ARPHA Conference Abstracts : Conference Abstract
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Conference Abstract
Replicate DNA metabarcoding can discriminate seasonal and spatial abundance shifts in river macroinvertebrate assemblages
expand article infoAlex Bush, Zacchaeus Greg Compson§, Matilda Kattilakoski§, Natalie Kathleen Rideout§, Brianna Levenstein§, Mehrdad Hajibabaei|, Wendy Monk, Donald Baird
‡ Lancaster University, Lancaster, United Kingdom
§ University of New Brunswick, Fredericton, Canada
| Department of Integrative Biology, University of Guelph, Guelph, Canada
¶ Canadian Rivers Institute, New Brunswick, Canada
Open Access

Abstract

Metabarcoding is capable of delivering consistent and accurate fine-resolution biodiversity data, and offers great promise for improving aspects of environmental assessment and research. Even so, many ecologists are keen to make further inferences about species’ abundances and the number of sequence reads has proven to be a poor proxy for abundance. The conservative interpretation has been to treat metabarcoding data as presence/absence, and although such data are less rich, occurrence and abundance are only different expressions of the same phenomenon. Interestingly if we assume the probability of detecting individuals is constant, it should be possible to use changes in the frequency of detection to infer changes in the underlying abundance. We tested the possibility that changes in the abundance structure of benthic macroinvertebrate communities could be recovered using replicated metabarcoding.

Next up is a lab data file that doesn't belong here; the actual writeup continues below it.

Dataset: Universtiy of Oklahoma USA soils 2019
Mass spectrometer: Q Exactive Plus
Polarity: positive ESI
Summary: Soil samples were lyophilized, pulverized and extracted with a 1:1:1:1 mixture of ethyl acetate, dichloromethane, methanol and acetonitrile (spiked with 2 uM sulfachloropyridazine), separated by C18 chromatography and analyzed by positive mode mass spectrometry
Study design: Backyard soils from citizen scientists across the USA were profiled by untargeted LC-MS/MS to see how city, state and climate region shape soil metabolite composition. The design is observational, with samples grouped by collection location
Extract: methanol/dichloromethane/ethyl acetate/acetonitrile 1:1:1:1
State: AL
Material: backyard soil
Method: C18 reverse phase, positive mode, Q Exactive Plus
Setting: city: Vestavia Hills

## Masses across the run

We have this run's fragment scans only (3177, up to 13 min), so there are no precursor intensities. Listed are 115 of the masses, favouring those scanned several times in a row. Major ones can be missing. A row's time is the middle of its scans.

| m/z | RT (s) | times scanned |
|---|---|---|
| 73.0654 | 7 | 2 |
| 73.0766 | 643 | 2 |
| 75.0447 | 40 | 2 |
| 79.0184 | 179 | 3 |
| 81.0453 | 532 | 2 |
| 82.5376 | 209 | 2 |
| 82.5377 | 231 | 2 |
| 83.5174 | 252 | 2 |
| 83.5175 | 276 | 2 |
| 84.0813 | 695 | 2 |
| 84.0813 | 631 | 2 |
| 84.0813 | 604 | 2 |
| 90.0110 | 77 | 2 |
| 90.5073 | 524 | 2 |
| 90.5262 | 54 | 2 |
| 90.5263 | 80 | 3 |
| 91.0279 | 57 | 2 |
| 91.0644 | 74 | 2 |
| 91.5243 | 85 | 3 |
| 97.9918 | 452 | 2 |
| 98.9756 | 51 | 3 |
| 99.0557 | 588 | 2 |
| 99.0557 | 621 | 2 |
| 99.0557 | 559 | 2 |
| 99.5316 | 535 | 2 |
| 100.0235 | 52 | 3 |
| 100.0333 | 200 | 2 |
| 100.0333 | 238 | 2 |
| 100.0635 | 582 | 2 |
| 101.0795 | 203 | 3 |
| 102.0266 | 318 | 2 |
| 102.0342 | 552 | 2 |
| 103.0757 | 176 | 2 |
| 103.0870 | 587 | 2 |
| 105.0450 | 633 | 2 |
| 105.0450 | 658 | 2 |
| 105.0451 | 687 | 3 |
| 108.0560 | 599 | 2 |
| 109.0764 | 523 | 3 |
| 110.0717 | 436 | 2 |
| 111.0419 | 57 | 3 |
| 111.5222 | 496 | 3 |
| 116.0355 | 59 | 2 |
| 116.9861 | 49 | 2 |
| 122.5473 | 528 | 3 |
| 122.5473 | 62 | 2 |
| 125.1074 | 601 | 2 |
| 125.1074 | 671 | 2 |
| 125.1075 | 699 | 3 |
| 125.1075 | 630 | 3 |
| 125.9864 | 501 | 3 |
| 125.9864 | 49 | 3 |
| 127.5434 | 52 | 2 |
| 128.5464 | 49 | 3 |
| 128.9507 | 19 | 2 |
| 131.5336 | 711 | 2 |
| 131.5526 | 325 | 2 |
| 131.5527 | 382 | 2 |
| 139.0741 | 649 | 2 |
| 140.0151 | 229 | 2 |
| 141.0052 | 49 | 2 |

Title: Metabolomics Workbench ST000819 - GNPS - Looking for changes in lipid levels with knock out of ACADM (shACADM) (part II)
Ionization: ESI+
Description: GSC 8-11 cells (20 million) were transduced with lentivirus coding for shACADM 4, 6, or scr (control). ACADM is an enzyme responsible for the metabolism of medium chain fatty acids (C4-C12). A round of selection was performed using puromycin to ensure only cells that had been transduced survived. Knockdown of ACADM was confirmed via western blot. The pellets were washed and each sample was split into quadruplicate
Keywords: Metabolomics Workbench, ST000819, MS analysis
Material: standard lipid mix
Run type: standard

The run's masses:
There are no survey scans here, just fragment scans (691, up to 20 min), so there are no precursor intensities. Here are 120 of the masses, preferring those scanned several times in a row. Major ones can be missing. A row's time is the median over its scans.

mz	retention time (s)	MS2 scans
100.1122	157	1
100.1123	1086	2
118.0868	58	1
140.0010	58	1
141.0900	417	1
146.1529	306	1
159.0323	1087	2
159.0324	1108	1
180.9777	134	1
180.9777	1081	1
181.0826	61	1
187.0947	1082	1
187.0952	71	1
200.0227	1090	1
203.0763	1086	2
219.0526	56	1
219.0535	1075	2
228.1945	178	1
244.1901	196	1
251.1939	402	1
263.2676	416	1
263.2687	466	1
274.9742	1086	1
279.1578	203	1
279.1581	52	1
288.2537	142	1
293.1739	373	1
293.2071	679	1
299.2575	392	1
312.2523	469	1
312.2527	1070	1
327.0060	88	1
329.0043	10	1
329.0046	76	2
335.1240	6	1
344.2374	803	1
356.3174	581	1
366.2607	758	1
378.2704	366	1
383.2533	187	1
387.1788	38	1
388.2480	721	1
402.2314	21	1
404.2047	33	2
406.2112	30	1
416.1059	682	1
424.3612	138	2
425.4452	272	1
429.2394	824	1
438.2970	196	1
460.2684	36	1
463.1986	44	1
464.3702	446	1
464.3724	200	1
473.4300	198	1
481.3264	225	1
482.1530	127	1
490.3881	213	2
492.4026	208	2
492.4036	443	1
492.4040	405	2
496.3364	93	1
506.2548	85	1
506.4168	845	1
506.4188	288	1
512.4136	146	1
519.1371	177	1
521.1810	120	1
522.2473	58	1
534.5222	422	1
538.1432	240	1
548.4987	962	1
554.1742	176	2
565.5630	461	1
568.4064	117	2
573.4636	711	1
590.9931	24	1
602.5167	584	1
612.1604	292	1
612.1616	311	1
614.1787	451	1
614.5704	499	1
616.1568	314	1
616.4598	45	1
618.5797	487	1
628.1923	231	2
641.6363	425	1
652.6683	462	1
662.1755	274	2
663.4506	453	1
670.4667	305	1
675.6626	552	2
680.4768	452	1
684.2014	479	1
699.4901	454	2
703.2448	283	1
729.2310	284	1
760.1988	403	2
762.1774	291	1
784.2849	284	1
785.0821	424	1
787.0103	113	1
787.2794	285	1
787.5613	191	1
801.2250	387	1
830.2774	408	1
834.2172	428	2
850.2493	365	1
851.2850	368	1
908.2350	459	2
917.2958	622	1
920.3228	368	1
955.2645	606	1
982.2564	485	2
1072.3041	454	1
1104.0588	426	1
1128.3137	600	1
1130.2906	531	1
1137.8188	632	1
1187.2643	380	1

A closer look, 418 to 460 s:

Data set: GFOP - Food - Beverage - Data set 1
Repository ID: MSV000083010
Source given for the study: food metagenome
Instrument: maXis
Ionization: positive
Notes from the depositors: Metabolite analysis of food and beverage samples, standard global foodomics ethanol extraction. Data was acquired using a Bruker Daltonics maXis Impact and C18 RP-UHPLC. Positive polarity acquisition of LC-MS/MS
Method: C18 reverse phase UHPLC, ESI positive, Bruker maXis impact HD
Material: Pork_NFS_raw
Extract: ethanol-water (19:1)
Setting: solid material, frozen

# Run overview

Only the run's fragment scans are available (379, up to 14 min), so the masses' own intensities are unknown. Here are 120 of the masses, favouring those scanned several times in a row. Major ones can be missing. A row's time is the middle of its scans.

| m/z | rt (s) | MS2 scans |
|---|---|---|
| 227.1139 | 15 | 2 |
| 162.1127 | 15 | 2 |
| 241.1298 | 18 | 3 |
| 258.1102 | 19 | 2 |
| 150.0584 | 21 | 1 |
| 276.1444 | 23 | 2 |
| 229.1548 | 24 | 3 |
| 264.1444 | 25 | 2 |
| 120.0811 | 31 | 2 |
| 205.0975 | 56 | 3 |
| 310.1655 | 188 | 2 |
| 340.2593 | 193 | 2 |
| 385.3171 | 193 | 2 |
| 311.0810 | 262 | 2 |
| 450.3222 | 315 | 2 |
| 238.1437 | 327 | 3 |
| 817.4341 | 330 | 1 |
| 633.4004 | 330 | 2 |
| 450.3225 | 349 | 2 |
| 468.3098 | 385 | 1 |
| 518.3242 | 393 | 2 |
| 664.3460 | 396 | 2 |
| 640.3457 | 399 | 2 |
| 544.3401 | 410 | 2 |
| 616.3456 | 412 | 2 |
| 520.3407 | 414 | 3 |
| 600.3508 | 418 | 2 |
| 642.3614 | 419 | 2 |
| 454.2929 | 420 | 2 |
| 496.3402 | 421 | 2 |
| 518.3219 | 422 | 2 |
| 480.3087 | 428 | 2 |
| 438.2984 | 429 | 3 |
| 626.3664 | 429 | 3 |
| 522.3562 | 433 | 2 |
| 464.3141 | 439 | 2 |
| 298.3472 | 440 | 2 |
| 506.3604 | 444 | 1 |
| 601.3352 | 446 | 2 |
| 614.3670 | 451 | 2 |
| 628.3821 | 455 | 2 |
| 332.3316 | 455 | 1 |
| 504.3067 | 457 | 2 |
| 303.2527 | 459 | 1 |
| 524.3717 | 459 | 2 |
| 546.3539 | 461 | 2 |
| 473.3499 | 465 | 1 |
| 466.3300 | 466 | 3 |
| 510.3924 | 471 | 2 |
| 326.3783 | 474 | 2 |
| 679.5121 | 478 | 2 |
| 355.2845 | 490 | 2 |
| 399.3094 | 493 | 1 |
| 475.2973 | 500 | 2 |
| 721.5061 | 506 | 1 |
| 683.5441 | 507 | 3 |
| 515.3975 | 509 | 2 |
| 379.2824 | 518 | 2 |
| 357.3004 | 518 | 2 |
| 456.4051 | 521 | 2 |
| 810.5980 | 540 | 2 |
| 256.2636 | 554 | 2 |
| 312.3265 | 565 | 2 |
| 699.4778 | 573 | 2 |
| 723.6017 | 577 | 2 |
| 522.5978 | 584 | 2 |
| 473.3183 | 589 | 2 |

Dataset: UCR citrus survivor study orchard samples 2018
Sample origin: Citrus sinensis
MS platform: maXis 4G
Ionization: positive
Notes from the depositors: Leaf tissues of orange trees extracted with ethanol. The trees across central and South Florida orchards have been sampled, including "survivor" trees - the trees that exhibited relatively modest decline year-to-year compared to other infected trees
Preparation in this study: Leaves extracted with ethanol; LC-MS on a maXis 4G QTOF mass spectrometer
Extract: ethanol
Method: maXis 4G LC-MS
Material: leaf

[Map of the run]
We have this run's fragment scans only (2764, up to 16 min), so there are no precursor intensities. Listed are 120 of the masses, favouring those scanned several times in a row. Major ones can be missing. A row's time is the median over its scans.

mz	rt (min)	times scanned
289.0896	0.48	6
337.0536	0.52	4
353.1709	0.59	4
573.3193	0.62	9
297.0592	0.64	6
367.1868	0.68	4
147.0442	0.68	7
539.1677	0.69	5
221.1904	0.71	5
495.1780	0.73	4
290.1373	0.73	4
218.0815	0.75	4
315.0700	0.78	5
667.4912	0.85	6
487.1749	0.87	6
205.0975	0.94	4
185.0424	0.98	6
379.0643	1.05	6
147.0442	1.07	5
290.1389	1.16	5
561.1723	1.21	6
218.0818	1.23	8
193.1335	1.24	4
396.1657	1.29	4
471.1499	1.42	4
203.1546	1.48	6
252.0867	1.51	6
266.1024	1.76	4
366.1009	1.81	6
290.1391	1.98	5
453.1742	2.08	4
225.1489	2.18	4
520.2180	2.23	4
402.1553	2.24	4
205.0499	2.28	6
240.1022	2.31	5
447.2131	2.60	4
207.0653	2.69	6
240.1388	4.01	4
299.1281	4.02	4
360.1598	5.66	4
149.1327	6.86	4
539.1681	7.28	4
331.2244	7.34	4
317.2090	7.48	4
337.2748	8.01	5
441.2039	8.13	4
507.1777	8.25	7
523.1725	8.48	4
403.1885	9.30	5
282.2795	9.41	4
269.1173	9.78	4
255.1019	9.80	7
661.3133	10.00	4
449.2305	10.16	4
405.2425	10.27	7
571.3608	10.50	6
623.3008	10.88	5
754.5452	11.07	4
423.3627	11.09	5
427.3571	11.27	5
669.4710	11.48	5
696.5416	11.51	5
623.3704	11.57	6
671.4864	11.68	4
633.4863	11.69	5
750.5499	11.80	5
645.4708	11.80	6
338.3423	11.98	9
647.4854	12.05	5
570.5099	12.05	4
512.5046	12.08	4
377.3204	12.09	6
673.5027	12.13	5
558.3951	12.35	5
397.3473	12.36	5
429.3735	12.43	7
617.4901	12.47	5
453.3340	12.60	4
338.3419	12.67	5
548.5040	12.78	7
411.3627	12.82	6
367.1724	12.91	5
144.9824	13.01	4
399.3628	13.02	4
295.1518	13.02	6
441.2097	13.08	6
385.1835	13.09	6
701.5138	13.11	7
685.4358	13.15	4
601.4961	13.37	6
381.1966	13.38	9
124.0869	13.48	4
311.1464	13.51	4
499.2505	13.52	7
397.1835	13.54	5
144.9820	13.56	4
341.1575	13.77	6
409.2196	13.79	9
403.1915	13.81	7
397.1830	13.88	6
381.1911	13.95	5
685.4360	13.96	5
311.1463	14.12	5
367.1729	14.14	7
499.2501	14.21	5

We conducted 5 monthly surveys from Jun-Nov 2019 at the Catamaran Brook, a small tributary of the Little Southwest Miramichi River in New Brunswick, Canada. Each survey collected 30 benthic samples divided between control and treatment cages that excluded predatory fish. A further 6 samples were taken for traditional microscopic identification and counting.

Analysis of the metabarcoding data demonstrated that we could recover plausible changes in abundance from occurrence data, including significant responses to both seasonal dynamics and the experimental exclusion of predators. The microscopy samples merely confirmed that count data are highly stochastic, and therefore while specific estimates of expected abundance from our model are highly uncertain, they capture those differences we could validate. In summary, while we confirmed that occurrence data are more robust for routine bioassessment, it is possible to recover fine-resolution changes in abundance that can inform ecological studies using metabarcoding.

Keywords

community

occupancy

abundance

hierarchical modelling

detection

Presenting author

Alex Bush

Presented at

1st DNAQUA International Conference (March 9-11, 2021)